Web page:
Tame still does some hands-on pest management, usually with his Dad. This helps gather data for his PhD which is on Te Ao Māori approaches to pest management.

Tame and his wife Kahurangi have two young sons. With Kahurangi actively working in the Māori economic development space, they both hope to leave a better Aotearoa for their sons.

Stephanie Rowe

Stephanie Rowe | Credit: Lance Lawson

Stephanie Rowe is our Deputy Director-General Biodiversity, Heritage and Visitors.

Stephanie grew up dreaming of working in conservation. Her time as a scientist at DOC remains one of the formative and exciting parts of her career. Since then, Stephanie has held senior leadership roles at the Ministry of Housing and Urban Development and the Ministry of Primary Industries. She has gained experience leading across strategy, policy, research, intelligence and operations.  

Stephanie is excited to have returned home to DOC. The Biodiversity, Heritage and Visitors group is the centre of DOC’s technical and scientific expertise. They set the direction for our conservation work and look at how we can achieve our goals. The group leads the implementation of Te Mana o Te Taiao (the Aotearoa New Zealand Biodiversity Strategy) and the Visitor and Heritage Strategy.

Stephanie’s passions are people and system leadership. She enjoys complex challenges, where it takes a diversity of views and approaches to achieve great things.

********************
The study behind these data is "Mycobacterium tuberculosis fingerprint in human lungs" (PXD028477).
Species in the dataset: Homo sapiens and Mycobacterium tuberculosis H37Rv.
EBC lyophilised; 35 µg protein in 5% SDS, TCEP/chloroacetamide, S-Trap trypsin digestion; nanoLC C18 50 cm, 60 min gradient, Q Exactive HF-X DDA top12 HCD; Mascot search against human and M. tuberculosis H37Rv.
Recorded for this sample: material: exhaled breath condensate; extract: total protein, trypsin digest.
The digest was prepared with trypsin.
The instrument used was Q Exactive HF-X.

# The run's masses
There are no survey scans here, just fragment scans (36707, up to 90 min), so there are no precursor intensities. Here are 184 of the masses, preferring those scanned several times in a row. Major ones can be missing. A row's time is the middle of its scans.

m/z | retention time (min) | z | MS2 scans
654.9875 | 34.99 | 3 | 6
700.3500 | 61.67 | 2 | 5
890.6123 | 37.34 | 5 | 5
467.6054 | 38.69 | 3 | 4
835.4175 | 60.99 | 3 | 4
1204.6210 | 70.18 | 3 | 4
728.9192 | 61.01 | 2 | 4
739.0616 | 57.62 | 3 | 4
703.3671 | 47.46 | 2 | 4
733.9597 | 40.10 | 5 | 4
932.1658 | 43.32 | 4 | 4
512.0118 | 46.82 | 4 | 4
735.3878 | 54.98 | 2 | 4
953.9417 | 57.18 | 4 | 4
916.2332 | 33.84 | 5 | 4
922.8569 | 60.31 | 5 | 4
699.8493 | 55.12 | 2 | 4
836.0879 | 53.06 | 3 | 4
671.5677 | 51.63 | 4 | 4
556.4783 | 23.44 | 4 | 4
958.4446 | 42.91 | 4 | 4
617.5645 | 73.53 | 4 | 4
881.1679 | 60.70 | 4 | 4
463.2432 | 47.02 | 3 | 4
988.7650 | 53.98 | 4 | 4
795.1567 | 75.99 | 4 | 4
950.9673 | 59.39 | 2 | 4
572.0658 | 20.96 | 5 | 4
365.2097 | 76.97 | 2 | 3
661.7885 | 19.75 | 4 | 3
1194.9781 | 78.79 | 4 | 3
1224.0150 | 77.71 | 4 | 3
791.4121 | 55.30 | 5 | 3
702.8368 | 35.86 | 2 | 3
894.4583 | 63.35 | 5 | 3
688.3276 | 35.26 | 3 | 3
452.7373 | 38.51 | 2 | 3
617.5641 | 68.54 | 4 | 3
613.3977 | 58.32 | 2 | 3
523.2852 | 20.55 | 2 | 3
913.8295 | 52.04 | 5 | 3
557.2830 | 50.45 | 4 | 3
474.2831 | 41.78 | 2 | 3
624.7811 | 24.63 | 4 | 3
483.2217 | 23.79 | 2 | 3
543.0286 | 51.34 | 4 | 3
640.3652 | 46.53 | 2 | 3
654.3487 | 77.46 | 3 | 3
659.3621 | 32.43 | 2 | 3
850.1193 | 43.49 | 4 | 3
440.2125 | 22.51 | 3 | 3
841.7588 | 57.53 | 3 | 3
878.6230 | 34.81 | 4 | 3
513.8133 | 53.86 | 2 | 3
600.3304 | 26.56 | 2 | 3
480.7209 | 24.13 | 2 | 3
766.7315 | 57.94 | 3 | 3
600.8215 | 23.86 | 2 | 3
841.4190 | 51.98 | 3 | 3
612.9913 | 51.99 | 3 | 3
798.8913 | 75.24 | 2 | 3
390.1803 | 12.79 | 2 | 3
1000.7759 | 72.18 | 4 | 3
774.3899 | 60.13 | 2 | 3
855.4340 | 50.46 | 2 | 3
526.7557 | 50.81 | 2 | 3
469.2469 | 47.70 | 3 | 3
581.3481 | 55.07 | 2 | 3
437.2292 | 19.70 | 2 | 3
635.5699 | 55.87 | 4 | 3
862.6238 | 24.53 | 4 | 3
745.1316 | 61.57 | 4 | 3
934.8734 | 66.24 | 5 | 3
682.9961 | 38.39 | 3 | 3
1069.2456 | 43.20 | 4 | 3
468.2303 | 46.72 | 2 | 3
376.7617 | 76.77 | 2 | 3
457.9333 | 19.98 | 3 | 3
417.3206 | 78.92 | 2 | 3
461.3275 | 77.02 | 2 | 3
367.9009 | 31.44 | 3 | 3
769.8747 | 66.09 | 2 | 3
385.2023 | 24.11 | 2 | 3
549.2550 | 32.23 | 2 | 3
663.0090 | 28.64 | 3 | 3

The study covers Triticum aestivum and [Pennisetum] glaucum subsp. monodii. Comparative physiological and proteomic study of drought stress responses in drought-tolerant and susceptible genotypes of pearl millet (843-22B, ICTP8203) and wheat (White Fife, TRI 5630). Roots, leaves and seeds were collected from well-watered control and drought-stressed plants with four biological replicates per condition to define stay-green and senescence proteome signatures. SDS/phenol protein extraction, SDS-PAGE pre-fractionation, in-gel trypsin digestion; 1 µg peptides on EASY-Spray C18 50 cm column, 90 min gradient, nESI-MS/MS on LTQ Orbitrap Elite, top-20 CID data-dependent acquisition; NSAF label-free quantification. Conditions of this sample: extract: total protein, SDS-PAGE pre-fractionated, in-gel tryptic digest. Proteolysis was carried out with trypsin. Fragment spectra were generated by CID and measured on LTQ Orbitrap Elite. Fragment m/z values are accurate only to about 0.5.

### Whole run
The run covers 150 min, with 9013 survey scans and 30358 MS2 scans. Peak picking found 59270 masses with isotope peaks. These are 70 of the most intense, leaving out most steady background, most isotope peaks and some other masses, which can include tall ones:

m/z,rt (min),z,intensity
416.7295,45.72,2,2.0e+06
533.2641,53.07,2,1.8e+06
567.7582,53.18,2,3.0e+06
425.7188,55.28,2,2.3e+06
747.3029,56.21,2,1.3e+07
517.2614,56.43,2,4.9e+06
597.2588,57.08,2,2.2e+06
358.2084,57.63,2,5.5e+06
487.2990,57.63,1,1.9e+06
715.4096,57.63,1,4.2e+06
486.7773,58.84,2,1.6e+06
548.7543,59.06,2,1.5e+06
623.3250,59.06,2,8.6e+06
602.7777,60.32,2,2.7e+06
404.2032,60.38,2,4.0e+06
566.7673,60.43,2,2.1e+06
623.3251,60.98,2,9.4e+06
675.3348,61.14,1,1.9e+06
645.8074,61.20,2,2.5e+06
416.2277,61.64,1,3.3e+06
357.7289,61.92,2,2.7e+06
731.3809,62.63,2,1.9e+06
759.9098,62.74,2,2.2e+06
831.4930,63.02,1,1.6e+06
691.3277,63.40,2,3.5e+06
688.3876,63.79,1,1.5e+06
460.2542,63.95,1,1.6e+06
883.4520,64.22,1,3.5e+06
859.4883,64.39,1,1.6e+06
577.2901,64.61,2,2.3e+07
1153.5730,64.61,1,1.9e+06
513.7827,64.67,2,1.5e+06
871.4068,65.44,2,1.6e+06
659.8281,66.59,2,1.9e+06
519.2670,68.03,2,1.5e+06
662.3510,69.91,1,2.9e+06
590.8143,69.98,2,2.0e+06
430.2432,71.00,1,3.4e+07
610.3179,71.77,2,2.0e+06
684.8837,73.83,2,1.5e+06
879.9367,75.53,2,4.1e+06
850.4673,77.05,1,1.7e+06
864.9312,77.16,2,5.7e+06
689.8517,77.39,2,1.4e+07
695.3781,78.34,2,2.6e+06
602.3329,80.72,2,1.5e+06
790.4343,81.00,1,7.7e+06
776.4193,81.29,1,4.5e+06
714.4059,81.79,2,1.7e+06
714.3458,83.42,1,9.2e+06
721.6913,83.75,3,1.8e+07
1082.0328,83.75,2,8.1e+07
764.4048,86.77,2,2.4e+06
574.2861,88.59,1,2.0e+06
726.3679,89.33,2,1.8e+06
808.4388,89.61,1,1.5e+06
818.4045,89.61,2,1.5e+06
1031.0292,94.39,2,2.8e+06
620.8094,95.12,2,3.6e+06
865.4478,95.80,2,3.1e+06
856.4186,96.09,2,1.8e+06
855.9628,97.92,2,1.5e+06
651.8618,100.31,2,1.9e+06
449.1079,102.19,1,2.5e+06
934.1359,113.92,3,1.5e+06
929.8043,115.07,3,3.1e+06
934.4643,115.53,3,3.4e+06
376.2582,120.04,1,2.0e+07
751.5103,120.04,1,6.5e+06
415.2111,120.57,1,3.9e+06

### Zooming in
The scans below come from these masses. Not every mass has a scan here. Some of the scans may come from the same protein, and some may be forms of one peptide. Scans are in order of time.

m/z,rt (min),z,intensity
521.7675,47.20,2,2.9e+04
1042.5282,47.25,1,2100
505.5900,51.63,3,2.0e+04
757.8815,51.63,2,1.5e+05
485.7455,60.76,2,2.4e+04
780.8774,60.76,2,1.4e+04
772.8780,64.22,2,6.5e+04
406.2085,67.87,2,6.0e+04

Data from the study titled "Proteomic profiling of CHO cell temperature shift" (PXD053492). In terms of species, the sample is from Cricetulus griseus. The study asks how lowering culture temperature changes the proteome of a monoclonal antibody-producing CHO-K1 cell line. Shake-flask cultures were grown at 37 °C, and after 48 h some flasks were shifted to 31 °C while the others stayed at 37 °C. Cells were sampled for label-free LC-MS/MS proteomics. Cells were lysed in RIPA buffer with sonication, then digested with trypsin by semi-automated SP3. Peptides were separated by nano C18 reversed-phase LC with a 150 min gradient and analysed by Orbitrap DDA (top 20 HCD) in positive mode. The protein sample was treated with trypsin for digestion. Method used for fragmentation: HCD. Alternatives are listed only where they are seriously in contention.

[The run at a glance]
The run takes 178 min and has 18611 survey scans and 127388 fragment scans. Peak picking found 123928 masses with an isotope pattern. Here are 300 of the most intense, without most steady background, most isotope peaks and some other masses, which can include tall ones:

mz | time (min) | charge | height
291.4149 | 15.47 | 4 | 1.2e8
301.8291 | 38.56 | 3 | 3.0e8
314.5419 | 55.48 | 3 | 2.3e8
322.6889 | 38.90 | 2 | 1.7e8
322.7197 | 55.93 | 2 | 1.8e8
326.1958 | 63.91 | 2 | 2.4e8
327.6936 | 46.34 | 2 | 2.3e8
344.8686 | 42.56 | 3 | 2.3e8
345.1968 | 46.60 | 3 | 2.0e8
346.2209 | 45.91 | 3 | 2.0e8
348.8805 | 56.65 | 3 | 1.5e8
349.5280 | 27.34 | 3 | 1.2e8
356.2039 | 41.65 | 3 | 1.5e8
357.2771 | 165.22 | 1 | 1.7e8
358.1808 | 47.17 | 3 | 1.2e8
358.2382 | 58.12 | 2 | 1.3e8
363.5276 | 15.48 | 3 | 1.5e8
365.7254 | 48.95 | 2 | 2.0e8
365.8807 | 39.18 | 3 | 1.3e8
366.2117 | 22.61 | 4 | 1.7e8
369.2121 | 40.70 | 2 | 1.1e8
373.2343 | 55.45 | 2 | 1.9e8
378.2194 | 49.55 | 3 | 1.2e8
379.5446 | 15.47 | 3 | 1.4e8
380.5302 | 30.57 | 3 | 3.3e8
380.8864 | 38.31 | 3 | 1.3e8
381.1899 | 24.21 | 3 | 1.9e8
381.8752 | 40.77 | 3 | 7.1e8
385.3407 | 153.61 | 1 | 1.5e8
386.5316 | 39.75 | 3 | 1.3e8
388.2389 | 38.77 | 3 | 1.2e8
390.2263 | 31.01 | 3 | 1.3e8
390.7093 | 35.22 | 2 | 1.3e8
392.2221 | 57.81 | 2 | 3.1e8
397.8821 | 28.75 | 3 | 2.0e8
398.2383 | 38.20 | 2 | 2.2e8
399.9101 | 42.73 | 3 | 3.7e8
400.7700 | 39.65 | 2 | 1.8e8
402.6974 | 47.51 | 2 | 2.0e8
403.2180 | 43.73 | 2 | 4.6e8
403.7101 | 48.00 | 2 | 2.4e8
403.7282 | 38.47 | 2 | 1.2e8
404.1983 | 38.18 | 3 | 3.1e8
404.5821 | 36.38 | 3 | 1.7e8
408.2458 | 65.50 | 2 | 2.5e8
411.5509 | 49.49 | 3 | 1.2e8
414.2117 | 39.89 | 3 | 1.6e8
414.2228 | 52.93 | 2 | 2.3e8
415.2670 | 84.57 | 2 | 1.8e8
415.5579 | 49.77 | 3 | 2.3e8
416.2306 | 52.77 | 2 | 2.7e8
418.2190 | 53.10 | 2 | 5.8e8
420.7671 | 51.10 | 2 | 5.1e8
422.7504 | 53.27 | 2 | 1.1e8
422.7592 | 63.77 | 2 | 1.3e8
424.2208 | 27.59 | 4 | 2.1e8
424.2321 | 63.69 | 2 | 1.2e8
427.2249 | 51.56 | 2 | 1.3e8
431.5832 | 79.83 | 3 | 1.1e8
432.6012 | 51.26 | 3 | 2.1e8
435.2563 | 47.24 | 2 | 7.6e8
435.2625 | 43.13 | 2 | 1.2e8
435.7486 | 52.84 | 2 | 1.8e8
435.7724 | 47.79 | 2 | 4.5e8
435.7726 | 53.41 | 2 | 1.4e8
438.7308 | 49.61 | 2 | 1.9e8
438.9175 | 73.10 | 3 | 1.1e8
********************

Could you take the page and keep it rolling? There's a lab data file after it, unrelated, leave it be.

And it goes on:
In her spare time she loves visiting the Marlborough Sounds with her family, walking her dogs in the bush and hills around Wellington, and exploring all that Aotearoa has to offer, from mountains to sea.

Mike Tully

Mike Tully | Credit: Lance Lawson

Mike Tully is our Deputy Director-General Organisation Support. This group is responsible for ensuring DOC is resourced, financially secure, technologically enabled and safe.

Mike comes from a background of banking and insurance. He was previously the Chief Operating Officer at ACC. He is a passionate people leader and thrives on a good challenge. Collaboration and relationships are important to him and his work.

Mike believes that our whenua, fauna and biodiversity are truly unique and being a part of their conservation for future generations is a great reason to work for DOC.

When not learning about conservation, Mike can be found fly fishing or cooking up a storm in the kitchen. Mike likes to entertain and is enjoying the revival of vinyl music.

Henry Weston

Henry Weston | Credit: Lance Lawson

Henry Weston is our Deputy Director-General Regional Operations. He leads around one third of our people. 

Henry has a long career in conservation. He started working at Te Uru Rākau – the New Zealand Forestry Service as a teenager in his summer holidays. He became the Bay of Plenty/East Coast Conservator for DOC in the 2000s and took on a variety of treaty relations roles. He has experienced local government as the Chief Operating Officer for the Rotorua Lakes District Council. He also has senior leadership experience as Acting Deputy Director-General for Te Uru Rākau.

Henry returned to DOC in August 2022 and he now heads up our biggest business group that delivers conservation on the ground. 

Henry instinctively connects to people and puts them first – he asks good questions, is naturally curious and listens to understand. 

He is a dad to three mostly grown-up children. On weekends, Henry enjoys spending time with his partner, a good coffee and walks in Rotorua’s redwood forest. His favourite natural places to spend time in and recharge his batteries are Whirinaki Forest and around Rotorua’s lakes.